How significant is the growth of MEMS sensors in consumer electronics? The MEMS Industry Group held a half-day technical session Tuesday morning. There were panels discussing Indoor Navigation, Digital Displays, and MEMS for sound and signal quality. Klaus Meder, president, Bosch Automotive Electronics, gave the keynote at this session. Bosch has been the leader in automotive MEMS. With the growth of MEMS in consumer electronics, Bosch is increasing its focus on the sector. Bosch sees the main drivers for MEMS as magnetometers, gyroscopes, accelerometers, pressure, and microphones. In the future, humidity may become another important MEMS sensor.

Crushing on PNI Sensor Corp

I'd love to give an unbiased review of SpacePoint, PNI's 9-axis motion tracker module for games, but I can't.  At CES they were demoing their motion tracking module with a gun controller and a first person shooter custom game.  They put that controller in my hands, and as I leaned forward, my avatar moved forward.  As I leaned backward, my avatar moved backward.  The pointing technology was accurate, and very responsive.  I was in love almost immediately.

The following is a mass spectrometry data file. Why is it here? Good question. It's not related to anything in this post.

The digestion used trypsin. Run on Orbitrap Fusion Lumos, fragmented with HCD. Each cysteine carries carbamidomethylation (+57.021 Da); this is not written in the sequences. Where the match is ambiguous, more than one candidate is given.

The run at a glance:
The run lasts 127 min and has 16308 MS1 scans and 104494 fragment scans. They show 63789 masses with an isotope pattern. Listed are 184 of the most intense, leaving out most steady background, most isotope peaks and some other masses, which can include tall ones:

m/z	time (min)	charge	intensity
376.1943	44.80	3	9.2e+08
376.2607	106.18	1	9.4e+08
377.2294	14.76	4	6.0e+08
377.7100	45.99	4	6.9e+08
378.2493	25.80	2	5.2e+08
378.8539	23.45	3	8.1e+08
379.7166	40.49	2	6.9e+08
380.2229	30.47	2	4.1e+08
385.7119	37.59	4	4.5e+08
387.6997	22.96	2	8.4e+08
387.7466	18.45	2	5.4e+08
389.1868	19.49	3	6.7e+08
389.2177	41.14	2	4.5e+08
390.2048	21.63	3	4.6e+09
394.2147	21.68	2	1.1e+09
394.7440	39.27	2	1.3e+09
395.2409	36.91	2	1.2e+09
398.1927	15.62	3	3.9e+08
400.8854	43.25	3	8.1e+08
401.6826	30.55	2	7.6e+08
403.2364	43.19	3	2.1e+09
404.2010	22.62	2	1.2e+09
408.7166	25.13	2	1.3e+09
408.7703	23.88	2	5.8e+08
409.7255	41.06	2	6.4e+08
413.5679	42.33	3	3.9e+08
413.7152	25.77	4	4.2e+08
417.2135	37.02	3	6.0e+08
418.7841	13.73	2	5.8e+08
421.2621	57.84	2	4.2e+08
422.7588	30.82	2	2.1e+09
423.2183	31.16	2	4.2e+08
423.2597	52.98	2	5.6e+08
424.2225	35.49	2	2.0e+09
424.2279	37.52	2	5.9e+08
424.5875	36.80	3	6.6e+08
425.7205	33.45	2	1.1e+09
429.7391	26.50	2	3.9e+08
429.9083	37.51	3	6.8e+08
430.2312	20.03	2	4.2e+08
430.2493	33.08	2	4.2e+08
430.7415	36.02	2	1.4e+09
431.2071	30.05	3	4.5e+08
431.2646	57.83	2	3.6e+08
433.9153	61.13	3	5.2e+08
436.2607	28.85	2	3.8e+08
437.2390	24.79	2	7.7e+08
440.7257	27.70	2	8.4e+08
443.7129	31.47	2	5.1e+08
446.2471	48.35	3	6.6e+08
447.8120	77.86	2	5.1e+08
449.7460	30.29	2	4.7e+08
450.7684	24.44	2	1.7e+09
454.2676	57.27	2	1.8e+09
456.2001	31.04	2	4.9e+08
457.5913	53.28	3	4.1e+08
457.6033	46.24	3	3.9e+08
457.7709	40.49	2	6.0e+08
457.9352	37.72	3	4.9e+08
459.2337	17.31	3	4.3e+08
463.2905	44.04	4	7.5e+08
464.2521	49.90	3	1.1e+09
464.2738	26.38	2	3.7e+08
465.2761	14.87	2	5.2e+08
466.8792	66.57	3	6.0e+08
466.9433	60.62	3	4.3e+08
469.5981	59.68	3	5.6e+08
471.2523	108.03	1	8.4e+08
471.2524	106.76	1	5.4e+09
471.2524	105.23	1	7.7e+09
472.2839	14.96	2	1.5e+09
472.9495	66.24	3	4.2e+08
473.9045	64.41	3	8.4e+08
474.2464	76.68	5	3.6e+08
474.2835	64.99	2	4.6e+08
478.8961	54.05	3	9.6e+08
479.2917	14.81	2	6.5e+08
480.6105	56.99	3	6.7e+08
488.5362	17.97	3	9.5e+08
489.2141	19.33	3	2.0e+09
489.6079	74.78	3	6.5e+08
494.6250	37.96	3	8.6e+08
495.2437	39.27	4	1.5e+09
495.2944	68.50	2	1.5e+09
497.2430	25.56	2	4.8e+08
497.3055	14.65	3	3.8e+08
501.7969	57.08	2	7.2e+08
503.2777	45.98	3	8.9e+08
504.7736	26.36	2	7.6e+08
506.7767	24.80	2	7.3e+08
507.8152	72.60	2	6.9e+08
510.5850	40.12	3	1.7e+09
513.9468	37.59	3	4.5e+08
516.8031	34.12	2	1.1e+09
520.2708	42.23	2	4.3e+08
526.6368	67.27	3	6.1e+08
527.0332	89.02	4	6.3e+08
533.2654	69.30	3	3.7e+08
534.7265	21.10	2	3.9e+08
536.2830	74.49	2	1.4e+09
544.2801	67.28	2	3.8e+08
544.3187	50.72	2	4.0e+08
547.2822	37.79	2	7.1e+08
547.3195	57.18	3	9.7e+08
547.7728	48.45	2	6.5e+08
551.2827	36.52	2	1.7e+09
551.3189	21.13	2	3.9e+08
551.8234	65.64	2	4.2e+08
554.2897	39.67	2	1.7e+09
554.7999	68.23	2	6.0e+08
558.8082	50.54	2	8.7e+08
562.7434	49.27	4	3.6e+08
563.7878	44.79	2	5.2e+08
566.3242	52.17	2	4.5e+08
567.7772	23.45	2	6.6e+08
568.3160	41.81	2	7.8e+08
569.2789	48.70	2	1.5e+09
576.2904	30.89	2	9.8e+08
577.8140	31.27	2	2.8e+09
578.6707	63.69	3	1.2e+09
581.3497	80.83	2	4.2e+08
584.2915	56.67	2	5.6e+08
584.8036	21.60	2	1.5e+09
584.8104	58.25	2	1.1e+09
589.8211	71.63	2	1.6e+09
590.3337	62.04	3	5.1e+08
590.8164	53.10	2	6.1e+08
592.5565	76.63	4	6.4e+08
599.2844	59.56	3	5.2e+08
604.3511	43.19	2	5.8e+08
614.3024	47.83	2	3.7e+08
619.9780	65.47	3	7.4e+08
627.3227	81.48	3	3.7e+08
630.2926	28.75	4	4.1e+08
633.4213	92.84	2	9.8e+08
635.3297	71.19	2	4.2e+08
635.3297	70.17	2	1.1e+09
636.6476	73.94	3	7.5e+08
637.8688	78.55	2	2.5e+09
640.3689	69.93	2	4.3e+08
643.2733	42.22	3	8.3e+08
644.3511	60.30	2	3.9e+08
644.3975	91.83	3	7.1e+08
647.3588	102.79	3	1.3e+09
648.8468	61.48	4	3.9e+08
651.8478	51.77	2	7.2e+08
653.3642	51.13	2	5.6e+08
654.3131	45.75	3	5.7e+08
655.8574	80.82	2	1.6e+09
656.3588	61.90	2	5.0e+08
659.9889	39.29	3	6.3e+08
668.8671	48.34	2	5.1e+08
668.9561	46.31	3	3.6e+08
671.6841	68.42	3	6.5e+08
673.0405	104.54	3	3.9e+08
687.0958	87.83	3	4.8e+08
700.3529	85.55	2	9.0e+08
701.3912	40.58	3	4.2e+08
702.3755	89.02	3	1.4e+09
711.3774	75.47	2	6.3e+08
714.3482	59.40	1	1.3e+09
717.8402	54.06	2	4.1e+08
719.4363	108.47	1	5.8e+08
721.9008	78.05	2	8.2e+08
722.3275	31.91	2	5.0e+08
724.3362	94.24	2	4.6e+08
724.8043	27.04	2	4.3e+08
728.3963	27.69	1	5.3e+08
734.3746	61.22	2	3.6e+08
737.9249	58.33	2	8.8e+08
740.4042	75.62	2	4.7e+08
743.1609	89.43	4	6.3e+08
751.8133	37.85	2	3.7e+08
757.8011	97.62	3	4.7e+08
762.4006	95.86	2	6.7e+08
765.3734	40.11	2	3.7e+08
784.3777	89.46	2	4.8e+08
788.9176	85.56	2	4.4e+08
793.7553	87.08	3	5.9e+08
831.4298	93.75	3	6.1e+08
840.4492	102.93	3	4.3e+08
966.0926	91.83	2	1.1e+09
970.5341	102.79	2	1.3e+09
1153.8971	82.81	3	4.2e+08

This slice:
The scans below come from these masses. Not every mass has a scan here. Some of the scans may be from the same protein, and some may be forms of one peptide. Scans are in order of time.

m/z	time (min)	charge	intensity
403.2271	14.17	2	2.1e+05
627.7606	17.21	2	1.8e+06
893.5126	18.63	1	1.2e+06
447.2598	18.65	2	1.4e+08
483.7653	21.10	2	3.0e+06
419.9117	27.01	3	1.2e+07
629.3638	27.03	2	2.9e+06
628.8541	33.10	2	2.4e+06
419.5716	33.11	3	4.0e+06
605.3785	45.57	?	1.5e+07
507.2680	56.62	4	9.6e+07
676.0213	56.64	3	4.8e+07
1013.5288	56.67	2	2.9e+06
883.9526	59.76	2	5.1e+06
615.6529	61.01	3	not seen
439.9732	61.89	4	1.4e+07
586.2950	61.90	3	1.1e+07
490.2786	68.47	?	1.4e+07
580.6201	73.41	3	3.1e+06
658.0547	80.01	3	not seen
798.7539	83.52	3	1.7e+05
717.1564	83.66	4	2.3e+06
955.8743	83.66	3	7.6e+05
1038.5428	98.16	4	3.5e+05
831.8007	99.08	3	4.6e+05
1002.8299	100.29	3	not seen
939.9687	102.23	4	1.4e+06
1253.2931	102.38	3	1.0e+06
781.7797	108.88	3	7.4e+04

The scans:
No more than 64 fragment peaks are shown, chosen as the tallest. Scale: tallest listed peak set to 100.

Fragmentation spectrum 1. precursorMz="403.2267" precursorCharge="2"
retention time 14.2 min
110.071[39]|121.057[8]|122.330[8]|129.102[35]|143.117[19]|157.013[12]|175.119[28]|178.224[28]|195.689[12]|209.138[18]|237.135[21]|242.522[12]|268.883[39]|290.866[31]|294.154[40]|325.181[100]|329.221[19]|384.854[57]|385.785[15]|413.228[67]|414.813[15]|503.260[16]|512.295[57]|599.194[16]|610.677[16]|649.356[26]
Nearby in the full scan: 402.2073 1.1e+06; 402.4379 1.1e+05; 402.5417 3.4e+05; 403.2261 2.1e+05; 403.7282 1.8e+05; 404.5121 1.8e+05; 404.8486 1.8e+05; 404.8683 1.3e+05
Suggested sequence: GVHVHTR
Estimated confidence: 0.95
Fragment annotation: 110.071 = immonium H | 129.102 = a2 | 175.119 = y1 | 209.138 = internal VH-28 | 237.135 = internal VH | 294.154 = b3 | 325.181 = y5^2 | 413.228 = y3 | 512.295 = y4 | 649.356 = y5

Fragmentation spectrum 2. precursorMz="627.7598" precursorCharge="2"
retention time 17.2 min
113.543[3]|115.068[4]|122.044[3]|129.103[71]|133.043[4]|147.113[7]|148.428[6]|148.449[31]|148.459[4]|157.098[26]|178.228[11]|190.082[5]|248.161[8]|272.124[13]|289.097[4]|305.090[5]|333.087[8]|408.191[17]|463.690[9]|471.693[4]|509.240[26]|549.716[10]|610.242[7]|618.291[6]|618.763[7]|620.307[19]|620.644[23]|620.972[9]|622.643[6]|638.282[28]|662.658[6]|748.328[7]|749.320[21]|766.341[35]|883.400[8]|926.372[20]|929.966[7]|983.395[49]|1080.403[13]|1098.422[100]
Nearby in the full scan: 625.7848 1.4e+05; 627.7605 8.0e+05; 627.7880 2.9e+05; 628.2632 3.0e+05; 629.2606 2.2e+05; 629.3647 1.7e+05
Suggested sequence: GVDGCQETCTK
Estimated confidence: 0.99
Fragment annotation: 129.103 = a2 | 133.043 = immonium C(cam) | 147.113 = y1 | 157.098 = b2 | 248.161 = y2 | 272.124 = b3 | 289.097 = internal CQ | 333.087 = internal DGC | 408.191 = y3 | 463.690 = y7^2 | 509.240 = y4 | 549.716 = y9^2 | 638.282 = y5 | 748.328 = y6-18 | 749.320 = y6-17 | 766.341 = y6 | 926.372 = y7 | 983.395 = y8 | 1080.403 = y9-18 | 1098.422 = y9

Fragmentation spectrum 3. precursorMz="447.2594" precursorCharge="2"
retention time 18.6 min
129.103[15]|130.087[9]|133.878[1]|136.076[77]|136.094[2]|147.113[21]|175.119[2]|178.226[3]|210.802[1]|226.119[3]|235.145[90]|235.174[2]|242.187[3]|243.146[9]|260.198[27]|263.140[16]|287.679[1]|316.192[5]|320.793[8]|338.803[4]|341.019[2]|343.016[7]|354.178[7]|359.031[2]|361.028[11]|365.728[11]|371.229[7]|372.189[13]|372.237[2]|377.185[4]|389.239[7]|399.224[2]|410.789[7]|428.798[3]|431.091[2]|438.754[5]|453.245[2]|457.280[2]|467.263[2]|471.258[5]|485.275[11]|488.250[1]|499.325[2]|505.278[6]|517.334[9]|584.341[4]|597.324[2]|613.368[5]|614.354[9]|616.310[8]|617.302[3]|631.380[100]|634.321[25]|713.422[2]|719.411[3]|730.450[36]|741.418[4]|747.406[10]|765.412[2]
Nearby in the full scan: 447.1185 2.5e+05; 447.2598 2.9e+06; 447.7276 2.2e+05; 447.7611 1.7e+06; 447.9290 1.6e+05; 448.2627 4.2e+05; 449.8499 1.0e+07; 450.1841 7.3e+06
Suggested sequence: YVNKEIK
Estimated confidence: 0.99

See, their pointer technology is the most accurate I've experienced for a pointer controller.  I could point the controller in an intuitive manner, and it aimed at and hit the right targets with little drift.  Given a bit more practice, I doubt there would be any drift at all, a hypothesis I’m more than willing to test out (was that too strong of a hint?).